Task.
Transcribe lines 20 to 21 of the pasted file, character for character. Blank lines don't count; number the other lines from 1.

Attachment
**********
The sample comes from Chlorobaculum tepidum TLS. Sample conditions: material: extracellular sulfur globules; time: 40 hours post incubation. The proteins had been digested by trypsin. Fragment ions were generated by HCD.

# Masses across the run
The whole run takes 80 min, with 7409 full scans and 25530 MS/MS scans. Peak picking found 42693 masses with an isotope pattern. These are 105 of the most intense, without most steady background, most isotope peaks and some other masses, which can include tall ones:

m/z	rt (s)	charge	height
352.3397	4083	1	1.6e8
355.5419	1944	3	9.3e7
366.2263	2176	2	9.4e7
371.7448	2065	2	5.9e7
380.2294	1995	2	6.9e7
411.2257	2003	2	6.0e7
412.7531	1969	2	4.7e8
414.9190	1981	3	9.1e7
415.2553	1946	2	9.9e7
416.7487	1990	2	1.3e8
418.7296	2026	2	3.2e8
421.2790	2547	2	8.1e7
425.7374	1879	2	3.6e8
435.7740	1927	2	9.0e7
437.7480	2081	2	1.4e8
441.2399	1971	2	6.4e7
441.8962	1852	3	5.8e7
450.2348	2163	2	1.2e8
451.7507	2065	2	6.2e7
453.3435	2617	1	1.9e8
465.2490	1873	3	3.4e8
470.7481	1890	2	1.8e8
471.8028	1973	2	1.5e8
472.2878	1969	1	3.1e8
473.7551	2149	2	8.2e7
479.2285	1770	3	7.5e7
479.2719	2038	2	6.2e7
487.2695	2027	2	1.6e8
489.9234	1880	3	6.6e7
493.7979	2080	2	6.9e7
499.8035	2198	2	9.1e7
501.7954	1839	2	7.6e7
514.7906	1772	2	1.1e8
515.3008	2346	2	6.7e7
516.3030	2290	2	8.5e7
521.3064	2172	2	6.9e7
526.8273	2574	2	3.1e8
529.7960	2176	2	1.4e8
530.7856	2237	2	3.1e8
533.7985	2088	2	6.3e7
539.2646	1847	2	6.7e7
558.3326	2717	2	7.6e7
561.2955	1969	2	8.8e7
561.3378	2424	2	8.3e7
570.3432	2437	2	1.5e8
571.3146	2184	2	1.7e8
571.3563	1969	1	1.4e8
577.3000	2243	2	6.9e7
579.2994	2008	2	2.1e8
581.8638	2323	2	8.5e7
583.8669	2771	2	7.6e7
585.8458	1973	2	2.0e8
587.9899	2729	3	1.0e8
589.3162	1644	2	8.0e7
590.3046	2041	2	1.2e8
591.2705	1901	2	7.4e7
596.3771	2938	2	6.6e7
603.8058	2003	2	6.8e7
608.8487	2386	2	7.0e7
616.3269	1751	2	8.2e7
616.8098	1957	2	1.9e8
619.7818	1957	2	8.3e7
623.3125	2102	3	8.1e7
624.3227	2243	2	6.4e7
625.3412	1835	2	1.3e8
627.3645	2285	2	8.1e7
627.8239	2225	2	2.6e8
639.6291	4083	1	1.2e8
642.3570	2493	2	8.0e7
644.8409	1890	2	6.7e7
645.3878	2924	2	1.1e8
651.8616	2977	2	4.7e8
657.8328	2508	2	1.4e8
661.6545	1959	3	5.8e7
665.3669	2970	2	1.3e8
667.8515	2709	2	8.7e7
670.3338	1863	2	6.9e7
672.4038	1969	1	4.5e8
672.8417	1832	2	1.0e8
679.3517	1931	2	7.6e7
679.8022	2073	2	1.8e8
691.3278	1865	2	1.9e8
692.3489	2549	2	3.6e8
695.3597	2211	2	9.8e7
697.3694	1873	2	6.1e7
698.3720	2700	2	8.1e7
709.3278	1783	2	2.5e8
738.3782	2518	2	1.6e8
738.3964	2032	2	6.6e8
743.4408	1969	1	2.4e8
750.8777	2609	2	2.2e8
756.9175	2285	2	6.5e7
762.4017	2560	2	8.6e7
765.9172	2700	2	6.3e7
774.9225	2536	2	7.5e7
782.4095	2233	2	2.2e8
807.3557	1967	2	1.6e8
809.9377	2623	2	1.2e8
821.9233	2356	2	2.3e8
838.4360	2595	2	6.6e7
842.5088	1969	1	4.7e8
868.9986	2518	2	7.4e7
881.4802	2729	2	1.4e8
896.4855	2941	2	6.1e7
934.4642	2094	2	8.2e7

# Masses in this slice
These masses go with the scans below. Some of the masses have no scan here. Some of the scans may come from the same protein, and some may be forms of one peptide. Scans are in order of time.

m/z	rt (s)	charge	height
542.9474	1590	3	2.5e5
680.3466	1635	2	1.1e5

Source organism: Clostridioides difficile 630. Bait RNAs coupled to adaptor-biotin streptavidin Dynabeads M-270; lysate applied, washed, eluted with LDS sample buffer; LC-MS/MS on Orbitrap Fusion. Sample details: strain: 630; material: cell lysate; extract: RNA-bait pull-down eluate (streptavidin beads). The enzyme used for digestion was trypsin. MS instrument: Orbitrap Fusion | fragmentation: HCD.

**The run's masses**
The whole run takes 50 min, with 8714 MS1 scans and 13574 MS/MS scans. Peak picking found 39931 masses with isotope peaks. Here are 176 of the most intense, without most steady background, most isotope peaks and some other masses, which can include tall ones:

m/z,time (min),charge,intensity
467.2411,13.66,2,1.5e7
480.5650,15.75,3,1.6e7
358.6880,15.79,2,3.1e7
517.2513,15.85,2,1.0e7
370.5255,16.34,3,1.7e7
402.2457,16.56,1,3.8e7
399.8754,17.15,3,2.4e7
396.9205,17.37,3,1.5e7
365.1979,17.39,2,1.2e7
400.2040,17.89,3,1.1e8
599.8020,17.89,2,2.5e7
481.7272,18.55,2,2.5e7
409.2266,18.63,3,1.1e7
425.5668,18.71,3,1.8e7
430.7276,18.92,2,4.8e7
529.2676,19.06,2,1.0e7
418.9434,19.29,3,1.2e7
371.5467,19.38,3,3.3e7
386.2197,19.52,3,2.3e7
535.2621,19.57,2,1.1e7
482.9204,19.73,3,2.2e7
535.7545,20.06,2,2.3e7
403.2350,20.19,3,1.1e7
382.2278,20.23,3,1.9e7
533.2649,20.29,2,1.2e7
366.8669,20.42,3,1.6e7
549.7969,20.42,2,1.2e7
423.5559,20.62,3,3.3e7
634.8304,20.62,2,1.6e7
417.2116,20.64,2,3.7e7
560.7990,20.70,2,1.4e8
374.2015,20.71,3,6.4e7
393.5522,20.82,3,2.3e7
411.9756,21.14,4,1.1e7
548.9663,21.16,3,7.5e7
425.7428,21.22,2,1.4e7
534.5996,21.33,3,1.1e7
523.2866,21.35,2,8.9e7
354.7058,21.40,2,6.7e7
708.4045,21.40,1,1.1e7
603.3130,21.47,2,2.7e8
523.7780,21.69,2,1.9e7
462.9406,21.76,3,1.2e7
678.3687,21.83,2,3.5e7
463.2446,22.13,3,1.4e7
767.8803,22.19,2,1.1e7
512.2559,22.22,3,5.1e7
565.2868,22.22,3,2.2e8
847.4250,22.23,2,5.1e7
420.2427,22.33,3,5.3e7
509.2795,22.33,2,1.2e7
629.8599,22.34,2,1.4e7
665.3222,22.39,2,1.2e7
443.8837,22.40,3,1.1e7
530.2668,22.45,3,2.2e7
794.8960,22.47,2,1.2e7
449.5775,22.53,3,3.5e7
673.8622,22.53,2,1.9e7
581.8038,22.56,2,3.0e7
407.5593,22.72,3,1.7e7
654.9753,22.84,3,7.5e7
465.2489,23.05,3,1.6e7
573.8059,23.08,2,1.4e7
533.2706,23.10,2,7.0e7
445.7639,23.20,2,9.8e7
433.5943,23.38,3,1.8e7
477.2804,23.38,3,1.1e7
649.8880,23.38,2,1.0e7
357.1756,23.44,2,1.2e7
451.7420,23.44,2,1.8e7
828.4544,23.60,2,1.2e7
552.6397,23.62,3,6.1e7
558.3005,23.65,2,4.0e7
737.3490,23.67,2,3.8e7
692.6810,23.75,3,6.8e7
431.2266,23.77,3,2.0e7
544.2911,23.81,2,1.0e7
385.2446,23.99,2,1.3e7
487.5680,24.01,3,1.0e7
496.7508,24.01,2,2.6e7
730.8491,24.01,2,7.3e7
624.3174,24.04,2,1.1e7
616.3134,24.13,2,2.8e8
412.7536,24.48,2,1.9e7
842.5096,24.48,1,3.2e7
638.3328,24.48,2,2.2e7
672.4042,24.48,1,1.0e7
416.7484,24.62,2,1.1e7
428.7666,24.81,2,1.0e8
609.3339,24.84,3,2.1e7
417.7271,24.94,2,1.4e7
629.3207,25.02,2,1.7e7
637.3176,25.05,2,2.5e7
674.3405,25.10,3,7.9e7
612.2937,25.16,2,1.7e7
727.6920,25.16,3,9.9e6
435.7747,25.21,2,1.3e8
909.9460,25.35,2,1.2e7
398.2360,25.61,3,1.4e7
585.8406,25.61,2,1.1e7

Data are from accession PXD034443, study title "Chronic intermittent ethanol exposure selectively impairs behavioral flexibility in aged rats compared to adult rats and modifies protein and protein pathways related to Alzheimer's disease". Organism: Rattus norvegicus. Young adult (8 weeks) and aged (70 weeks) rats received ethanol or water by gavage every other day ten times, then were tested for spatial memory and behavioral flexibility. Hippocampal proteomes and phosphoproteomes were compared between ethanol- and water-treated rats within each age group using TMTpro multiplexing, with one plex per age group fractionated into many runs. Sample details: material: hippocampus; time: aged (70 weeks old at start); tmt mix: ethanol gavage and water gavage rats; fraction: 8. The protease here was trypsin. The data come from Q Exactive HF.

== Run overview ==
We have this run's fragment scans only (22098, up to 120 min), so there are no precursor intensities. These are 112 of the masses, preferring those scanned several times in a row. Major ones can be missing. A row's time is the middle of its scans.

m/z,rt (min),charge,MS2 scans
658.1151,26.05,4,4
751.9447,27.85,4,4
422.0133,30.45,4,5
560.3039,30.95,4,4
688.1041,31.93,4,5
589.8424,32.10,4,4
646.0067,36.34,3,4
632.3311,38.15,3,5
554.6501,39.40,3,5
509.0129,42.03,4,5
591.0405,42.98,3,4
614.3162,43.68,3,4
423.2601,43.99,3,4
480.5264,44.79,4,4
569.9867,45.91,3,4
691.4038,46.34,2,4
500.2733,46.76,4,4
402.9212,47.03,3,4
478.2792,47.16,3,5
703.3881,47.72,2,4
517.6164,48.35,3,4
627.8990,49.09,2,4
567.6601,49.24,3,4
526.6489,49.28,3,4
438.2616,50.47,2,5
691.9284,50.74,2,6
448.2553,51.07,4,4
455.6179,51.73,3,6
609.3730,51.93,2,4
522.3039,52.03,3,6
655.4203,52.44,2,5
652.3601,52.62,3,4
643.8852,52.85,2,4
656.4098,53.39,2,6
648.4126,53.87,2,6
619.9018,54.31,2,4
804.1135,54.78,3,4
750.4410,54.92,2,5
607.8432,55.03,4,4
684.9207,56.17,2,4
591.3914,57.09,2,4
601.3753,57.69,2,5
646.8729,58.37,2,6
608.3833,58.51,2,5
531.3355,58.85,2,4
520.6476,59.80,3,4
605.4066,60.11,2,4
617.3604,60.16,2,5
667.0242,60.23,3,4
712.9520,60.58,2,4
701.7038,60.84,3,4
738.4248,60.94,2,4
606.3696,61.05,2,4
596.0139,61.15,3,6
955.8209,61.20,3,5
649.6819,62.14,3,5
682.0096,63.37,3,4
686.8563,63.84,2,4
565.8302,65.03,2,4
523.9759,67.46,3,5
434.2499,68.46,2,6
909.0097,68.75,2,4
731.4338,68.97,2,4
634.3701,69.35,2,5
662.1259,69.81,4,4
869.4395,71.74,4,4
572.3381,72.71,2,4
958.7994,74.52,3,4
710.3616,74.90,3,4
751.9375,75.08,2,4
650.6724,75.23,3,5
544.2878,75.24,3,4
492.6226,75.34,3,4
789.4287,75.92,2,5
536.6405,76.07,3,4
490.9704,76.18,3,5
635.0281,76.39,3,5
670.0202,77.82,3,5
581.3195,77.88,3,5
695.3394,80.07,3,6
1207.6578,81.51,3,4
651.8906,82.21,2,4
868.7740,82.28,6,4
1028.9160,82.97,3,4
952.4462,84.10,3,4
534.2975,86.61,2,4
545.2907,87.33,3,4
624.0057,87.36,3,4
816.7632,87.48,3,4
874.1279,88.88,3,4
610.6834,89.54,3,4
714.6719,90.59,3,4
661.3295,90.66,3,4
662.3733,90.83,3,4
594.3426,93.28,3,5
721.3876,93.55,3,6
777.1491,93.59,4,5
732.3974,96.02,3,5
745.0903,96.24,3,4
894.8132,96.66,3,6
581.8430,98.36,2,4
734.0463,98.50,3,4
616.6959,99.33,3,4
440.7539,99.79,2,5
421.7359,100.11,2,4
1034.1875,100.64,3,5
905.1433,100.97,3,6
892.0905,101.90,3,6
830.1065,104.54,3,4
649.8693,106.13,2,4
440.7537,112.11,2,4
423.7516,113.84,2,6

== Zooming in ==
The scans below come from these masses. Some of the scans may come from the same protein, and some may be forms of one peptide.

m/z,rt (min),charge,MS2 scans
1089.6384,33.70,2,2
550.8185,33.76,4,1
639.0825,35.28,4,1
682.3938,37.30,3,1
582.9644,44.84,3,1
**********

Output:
441.2399	1971	2	6.4e7
441.8962	1852	3	5.8e7